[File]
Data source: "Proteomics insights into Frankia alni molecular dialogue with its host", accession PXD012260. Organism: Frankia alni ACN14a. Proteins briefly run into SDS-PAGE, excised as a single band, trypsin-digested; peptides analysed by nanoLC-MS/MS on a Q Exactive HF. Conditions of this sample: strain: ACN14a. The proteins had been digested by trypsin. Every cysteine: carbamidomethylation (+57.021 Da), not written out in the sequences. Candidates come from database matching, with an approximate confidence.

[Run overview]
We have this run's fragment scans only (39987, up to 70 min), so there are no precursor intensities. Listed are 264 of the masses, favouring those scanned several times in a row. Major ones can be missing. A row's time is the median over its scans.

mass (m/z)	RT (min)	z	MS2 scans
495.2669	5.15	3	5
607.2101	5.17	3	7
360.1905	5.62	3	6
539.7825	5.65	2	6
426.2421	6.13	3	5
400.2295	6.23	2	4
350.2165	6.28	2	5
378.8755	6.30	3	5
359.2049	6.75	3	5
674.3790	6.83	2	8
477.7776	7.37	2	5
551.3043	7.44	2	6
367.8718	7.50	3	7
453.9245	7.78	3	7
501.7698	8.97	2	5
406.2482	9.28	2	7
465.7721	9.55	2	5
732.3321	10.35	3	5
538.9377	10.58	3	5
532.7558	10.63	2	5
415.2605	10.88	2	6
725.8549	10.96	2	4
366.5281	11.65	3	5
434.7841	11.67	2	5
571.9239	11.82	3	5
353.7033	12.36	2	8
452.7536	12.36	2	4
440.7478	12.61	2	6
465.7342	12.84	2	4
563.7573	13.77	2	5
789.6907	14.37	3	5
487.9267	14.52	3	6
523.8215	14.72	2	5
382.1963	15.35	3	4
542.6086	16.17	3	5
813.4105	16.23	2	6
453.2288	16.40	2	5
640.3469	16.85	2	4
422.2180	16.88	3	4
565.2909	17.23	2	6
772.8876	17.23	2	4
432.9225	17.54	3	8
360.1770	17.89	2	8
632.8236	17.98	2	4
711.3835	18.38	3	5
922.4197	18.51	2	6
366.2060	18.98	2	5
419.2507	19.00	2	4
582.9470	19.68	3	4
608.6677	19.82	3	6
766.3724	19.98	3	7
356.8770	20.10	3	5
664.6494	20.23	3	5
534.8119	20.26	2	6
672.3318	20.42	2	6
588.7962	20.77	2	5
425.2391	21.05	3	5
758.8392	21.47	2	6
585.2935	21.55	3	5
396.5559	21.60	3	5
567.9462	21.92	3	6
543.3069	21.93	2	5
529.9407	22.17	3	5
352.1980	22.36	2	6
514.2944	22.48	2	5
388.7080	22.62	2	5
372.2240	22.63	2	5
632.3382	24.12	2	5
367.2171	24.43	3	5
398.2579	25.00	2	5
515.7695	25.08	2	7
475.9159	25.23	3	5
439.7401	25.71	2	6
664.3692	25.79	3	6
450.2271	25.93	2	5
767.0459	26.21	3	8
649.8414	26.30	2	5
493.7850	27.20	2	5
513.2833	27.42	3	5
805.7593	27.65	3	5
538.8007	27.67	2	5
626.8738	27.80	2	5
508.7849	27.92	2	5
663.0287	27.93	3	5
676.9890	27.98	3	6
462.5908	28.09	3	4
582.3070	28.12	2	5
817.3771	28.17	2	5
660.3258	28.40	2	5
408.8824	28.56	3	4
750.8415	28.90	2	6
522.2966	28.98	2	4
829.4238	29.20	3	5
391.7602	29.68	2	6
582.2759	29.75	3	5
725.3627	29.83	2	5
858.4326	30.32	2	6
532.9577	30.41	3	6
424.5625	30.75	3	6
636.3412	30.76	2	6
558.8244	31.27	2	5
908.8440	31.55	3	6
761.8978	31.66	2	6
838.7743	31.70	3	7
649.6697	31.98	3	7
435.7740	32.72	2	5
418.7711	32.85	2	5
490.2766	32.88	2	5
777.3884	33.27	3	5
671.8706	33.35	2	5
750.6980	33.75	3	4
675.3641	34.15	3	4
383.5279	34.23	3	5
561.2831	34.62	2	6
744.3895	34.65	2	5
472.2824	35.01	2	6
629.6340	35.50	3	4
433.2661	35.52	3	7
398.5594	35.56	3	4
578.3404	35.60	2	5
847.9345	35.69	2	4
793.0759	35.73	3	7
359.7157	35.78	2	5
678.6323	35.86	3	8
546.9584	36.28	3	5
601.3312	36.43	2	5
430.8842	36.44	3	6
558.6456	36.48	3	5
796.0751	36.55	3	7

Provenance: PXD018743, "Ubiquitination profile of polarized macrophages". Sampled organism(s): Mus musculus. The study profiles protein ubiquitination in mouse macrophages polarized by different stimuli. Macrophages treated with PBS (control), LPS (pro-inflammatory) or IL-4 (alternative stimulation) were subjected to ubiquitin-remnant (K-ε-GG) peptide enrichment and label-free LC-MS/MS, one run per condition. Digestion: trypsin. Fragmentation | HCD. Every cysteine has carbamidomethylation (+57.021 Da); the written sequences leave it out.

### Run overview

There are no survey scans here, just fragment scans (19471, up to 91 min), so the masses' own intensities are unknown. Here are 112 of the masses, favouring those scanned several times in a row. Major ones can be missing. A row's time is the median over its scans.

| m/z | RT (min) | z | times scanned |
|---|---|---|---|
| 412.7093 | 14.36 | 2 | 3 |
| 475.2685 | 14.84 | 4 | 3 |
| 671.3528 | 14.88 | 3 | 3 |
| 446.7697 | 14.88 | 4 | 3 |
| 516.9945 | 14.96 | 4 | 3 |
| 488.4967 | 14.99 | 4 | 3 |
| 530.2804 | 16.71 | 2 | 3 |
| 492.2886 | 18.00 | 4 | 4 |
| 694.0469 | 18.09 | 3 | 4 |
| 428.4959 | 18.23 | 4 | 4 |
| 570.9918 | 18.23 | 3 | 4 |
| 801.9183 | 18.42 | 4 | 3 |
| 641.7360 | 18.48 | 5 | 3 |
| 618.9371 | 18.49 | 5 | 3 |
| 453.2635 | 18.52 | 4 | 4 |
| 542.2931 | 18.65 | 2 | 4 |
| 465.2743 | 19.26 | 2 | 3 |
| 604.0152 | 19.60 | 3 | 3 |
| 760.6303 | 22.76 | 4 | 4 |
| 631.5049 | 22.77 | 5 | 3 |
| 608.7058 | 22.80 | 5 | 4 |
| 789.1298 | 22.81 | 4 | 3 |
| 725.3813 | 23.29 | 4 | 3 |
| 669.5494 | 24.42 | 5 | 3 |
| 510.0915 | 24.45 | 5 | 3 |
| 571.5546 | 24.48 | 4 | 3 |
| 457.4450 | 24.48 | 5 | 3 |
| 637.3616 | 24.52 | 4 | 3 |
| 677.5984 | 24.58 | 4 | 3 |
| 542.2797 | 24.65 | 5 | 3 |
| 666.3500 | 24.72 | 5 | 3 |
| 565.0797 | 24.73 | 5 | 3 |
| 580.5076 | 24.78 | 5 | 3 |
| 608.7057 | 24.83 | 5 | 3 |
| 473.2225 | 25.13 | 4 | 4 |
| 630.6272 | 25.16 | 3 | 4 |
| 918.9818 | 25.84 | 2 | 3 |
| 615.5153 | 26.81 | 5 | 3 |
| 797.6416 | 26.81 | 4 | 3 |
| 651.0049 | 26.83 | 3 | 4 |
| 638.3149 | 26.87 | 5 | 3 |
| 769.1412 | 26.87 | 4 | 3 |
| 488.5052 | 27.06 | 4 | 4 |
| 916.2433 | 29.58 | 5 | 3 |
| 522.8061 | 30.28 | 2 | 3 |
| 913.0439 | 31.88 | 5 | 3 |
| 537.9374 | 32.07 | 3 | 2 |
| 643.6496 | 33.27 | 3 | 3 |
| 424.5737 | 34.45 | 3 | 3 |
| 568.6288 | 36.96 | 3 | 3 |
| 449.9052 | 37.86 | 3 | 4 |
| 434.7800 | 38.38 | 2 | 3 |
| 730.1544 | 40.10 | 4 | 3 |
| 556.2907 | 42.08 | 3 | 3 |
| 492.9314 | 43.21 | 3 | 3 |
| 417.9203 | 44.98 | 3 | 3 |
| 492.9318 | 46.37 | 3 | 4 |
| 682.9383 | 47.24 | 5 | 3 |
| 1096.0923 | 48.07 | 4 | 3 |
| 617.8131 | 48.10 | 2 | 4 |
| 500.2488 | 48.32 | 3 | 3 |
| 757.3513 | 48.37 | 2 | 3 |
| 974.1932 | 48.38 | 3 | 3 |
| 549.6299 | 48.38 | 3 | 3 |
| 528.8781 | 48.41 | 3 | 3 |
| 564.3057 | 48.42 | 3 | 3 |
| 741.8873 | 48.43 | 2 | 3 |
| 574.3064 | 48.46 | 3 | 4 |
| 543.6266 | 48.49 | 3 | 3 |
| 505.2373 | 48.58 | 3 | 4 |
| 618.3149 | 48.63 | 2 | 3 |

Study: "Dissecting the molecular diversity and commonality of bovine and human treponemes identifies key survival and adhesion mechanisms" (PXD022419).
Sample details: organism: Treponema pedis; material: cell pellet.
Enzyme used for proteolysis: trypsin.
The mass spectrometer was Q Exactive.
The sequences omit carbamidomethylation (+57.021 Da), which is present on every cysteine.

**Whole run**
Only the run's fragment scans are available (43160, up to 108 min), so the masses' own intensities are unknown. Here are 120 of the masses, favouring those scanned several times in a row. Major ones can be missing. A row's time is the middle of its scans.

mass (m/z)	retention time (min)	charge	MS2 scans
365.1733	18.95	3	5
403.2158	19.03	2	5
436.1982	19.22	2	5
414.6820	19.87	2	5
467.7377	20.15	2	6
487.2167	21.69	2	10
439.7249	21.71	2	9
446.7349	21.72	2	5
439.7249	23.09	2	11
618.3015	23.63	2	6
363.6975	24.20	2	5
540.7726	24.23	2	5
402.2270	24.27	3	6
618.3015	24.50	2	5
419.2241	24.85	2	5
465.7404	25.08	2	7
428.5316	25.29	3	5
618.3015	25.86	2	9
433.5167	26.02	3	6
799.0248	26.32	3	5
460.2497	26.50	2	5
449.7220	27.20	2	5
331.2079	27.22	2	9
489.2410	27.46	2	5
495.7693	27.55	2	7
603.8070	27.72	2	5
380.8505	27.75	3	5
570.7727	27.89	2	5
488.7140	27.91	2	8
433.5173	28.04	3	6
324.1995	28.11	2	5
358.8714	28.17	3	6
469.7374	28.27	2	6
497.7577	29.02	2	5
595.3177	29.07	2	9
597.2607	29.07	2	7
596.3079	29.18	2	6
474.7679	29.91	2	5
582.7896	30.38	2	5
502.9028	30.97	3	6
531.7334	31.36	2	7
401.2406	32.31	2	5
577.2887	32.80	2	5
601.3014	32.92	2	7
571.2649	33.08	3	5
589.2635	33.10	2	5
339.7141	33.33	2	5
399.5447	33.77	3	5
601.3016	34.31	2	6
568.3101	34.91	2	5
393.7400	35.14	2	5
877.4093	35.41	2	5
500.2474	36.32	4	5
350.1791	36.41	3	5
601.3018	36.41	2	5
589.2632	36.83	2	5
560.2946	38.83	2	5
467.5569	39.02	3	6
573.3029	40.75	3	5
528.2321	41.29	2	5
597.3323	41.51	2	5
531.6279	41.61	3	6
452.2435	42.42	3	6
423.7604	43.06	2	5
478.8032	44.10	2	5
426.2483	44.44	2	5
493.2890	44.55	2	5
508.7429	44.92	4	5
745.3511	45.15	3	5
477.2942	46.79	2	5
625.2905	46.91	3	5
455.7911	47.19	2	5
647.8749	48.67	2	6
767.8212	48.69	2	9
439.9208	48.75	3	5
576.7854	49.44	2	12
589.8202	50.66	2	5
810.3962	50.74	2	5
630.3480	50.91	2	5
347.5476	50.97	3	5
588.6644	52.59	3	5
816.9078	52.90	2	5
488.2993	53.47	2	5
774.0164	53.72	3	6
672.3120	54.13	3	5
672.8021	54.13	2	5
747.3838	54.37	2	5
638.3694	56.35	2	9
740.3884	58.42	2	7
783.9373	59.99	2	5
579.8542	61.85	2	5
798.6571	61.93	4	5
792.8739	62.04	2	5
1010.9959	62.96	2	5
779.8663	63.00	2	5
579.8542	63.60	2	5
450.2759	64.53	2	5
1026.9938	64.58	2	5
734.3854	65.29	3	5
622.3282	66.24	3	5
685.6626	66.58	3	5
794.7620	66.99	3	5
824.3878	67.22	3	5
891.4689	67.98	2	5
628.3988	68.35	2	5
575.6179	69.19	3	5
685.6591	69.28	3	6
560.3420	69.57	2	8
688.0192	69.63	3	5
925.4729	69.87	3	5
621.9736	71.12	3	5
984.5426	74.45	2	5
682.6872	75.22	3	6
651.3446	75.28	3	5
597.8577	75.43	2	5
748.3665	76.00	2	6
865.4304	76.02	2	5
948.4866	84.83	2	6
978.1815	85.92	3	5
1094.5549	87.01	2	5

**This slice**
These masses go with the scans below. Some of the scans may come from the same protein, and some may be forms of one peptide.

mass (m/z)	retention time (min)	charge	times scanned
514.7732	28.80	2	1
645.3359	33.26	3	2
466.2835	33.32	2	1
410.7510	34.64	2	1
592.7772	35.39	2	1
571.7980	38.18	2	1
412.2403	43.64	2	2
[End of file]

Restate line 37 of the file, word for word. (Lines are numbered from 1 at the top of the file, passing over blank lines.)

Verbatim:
523.8215	14.72	2	5